The Porky Pig cartoons were yet another example of the obscene disconnect between the fantasy and the reality—and the ability of literally countless humans to evade the knowledge that the Porky Pig they and their children love and laugh at in the fantasy world is in reality the bacon and Porky chops on their dinner plates. (One can imagine Jack and Harry Warner screening the latest Porky Pig cartoon—and adjourning for lunch at the studio commissary to dine on bacon, or perhaps Porky chops.)

ISAR hopes that disconnect will be ameliorated by the grotesque revelations in Mr. Wise’s new book, as reviewed by Henry Cohen, Esq. WARNING: Mr. Wise’s book, while sparing the reader from some of the most grisly aspects of how hogs are treated, nonetheless goes into heart-wrenching detail about how they are abused. Necessarily, Mr. Cohen’s review refers to some of that abuse. ISAR’s position is that the many abuses to which animals are subjected should be publicly exposed, no matter how painful that knowledge may be. Only through the truth can progress be made toward ameliorating, if not eliminating, those abuses. Neither we, nor our supporters should shrink from that truth.

An American Trilogy: Death, Slavery, and Dominion on the Banks of the Cape Fear River
By Steven M. Wise (Da Capo Press, Philadelphia, PA, 2009. 289 pages, $26.00).

Reviewed by Henry Cohen (Mr. Cohen is a lawyer with the Congressional Research Service, Library of Congress, and book review editor of The Federal Lawyer. The opinions expressed in this review are solely his own.)




"You have just dined, and however scrupulously the slaughterhouse is concealed in the graceful distance of miles, there is complicity." – Ralph Waldo Emerson, “Fate.”

One could hardly guess from the title of this book that at its heart is a powerful exposé of the pork industry, focusing on the horrors of hog farming in America today. The heart of this book, unfortunately, beats within a skeleton that is weak and disjointed, but no matter – the heart keeps the book very much alive.

The only allusion to the main subject of the book in its title or subtitle is the word “dominion,” as in the statement in Genesis that man shall have dominion over every living thing that moves upon the earth. Some religious believers use this statement to justify the use and abuse of animals by humans. But first I’ll explain the rest of the title, which lays out the skeleton of the book.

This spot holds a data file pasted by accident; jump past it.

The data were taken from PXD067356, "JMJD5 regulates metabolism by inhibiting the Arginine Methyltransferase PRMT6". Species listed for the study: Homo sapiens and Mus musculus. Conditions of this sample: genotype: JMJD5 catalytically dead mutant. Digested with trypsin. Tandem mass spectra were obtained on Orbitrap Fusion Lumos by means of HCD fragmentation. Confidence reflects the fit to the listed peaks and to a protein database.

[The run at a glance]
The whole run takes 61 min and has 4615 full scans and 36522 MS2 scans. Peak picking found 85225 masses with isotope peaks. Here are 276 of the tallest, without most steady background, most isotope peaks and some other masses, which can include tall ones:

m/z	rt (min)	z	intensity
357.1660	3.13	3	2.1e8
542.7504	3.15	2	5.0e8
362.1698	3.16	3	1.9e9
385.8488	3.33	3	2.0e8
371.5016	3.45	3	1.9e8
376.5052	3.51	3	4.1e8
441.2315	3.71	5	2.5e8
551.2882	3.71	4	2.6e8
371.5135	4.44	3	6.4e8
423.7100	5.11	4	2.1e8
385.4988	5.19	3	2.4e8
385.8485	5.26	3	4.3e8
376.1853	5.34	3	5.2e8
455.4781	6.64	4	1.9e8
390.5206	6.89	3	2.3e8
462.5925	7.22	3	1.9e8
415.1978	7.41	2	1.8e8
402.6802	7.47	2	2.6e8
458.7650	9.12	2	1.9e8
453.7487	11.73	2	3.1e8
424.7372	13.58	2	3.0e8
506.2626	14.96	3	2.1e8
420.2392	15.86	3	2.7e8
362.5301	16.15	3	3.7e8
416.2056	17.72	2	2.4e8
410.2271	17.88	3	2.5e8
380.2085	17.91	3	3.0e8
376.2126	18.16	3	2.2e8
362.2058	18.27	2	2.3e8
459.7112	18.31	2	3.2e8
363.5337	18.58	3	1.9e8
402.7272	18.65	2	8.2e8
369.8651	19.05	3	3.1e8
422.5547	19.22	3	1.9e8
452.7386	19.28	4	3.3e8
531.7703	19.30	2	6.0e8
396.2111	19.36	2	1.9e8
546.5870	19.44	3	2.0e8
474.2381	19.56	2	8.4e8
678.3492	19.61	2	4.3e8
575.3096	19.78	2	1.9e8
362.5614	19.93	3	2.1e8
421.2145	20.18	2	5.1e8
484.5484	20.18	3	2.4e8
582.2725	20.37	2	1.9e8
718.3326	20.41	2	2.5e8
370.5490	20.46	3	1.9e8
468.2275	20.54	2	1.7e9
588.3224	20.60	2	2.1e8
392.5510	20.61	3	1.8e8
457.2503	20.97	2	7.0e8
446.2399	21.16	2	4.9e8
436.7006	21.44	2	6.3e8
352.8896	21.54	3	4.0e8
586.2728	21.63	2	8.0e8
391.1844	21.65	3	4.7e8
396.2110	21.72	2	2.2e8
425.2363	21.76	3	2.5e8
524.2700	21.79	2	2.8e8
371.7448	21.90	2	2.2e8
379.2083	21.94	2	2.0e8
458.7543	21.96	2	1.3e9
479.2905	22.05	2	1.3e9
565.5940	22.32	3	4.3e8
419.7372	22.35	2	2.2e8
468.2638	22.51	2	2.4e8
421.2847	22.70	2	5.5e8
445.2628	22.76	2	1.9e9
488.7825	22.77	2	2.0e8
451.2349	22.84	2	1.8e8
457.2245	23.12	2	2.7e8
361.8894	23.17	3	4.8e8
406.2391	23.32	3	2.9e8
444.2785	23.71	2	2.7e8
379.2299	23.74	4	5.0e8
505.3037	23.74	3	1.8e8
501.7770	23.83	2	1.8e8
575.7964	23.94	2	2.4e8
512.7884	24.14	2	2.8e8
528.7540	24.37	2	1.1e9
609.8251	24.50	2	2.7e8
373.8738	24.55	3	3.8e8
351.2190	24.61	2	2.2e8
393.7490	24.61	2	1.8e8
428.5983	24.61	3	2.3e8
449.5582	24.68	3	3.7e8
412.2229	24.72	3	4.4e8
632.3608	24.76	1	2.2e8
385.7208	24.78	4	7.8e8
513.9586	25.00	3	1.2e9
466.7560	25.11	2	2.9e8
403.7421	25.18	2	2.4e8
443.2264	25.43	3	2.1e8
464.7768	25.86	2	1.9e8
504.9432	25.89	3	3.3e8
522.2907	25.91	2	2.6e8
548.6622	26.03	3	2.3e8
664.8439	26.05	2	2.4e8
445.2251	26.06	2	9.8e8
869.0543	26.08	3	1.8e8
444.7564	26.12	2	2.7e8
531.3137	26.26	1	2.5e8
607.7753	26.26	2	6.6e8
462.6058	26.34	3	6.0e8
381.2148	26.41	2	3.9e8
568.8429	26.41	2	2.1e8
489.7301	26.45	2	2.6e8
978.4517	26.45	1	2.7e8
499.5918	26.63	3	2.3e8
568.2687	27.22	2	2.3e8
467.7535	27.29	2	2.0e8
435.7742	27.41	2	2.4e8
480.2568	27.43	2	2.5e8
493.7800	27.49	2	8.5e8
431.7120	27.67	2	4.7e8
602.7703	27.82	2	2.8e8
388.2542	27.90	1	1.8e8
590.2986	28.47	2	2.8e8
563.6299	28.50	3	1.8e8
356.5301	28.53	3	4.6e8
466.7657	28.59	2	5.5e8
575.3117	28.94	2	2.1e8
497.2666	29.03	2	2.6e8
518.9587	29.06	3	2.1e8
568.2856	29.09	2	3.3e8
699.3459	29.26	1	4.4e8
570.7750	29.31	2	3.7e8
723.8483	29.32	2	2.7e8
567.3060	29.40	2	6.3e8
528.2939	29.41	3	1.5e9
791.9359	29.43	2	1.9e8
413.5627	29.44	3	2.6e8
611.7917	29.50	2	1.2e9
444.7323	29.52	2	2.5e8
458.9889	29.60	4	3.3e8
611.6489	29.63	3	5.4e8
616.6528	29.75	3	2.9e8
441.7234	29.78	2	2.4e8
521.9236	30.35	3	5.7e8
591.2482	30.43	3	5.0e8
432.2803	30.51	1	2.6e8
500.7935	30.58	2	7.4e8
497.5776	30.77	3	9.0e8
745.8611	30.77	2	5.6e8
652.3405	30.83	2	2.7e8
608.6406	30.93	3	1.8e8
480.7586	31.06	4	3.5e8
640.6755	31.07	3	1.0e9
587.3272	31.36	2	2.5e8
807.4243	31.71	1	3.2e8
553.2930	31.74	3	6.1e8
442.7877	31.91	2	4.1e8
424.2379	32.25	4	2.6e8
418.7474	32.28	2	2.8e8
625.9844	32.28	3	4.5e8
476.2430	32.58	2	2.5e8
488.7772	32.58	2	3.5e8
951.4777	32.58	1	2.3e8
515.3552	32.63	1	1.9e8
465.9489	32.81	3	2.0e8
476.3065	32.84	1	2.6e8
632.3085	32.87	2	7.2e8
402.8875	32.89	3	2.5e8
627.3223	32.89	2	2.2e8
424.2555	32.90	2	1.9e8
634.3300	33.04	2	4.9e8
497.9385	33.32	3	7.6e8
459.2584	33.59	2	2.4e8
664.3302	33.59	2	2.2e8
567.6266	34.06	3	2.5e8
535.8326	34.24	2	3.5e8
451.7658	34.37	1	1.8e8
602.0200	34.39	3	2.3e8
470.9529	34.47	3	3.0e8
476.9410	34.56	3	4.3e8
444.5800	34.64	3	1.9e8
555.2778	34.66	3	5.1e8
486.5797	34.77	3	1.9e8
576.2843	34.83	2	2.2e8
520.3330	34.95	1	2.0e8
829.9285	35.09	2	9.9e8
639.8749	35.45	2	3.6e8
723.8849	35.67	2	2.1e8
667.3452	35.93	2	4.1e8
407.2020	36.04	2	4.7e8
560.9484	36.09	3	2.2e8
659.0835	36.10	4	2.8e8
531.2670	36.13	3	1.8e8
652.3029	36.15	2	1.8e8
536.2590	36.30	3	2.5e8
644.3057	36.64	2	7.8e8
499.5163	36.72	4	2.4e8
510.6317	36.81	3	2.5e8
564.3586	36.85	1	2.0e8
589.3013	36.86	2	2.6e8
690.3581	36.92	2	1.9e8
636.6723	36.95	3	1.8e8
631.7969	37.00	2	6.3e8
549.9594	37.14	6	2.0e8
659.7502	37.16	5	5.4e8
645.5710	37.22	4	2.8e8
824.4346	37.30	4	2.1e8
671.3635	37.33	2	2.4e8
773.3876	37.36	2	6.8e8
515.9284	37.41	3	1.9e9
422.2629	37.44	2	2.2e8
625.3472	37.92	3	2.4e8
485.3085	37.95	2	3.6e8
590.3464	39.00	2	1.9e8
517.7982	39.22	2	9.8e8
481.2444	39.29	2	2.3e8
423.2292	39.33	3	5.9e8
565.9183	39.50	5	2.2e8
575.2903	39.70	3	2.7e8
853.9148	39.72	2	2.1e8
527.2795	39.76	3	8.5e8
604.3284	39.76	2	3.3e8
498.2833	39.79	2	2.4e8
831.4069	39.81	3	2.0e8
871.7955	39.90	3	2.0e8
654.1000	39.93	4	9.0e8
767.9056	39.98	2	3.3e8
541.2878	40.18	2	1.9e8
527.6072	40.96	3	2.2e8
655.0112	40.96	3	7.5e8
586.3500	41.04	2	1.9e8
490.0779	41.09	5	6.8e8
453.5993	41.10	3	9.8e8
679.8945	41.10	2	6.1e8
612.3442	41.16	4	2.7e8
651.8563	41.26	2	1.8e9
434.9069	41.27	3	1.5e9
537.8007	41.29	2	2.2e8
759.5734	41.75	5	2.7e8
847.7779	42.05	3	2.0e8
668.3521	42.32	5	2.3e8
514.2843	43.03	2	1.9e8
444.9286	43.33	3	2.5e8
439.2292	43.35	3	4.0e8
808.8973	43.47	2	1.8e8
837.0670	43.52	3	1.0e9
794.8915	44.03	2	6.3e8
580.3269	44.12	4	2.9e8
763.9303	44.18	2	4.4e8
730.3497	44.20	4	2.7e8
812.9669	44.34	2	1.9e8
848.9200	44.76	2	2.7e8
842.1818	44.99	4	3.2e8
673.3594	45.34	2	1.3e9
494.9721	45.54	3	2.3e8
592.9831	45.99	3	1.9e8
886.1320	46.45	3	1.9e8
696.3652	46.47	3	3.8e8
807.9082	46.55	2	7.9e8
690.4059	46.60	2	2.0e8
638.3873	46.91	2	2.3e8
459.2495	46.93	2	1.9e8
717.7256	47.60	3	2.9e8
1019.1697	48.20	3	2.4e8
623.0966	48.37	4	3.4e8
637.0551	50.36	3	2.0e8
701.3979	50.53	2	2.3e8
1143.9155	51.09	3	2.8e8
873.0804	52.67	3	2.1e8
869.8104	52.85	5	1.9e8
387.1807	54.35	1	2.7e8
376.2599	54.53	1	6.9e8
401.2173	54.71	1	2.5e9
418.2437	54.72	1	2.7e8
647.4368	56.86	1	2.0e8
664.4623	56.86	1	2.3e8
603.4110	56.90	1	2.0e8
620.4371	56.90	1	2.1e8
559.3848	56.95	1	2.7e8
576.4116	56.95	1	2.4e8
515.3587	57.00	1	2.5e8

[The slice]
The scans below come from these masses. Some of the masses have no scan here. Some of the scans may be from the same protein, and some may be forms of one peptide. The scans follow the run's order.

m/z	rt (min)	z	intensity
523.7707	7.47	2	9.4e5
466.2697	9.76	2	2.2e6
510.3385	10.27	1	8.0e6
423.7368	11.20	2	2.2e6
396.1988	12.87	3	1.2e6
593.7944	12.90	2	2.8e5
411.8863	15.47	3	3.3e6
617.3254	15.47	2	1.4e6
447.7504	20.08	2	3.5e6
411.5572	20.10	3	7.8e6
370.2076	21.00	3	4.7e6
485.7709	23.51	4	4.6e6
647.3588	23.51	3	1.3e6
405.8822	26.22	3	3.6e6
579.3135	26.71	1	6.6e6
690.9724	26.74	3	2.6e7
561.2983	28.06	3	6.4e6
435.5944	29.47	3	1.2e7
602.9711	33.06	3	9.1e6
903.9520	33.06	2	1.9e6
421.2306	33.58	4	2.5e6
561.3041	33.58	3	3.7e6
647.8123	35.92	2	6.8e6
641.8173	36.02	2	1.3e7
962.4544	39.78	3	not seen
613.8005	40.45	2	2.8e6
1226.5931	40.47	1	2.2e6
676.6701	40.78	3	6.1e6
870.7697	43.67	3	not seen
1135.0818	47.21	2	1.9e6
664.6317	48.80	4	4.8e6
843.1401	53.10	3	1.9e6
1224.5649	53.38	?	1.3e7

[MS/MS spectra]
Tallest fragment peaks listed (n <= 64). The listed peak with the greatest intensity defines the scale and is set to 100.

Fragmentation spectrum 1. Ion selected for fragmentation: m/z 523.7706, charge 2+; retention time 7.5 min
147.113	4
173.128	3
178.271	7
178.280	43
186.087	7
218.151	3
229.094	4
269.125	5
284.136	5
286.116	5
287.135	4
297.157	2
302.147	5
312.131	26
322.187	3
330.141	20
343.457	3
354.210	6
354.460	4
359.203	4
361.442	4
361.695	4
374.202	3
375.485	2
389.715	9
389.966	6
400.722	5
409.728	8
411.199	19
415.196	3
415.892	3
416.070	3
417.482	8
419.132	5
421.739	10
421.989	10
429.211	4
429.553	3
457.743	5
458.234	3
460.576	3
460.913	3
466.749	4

Steven M. Wise is an animal rights lawyer and the author of three previous books, two on animal rights and one on the end of slavery in England. Wise learned that a large hog-breeding factory (the word “farm” would not be appropriate) in Bladen County, NC, was on a site once inhabited by Native Americans and later by African-Americans. The Native Americans became victims of genocide, the African-Americans were enslaved, and the hogs are viewed as part of man’s dominion. The treatment of all three groups – Native Americans, slaves, and factory-farmed animals – constitutes an American trilogy of horror: hence the title of this book. Sensibly, Wise does not attempt to compare the evils inflicted upon these three groups, but, if you think it inappropriate even to mention the maltreatment of hogs in the same sentence as the maltreatment of Native Americans and African-Americans, then you haven’t read this book. What you will learn from it about hog farming will shock you.

Now, what is significant in the fact that Native Americans, slaves, and a hog factory all occupied the same site in North Carolina? Not much, in my view. Although linking the three may have seemed a good idea, Wise should have abandoned the notion when he saw how much better the heart of the book about the pork industry (chapters 5 through 9) was than the rest of the book. The rest of the book is interesting in parts, but it is a mishmash, covering, among other things, the history of Bladen County, including its slave and Indian populations; Indian attitudes toward animals (they killed animals, but respected them and believed that the animals gave themselves willingly to be killed and, in any case, would be resurrected – attitudes that, to some, are superior to the white man’s callousness, but, to me, still leave the animals dead); the history of the English translations of the Bible; historical Christian attitudes toward slavery (some Christians justified enslaving black people as the Curse of Ham); the spread of disease from the Old World to the New, and the view of Cotton Mather and others that God was killing off “those pernicious creatures” – Indians – to benefit the English; the breaking up of slave families when members of such families were sold; and disputes within today’s fundamentalist Christian community over the environment, as some of the younger members of that community have come to believe that a Christian can be pro-environment. A theme that runs through these non-hog chapters of the book is that Genesis has been a disaster for Native Americans, black slaves, and animals. But Wise does not consider the extent to which Genesis has caused these disasters, or has merely been used to justify them. (Admittedly, citing Genesis to justify an evil can cause more of the evil.) In any case, some of these sundry subjects make for dull reading, but, when Wise begins his exposé of the pork industry, An American Trilogy becomes impossible to put down. The exposé begins with a chapter titled “Wilbur.”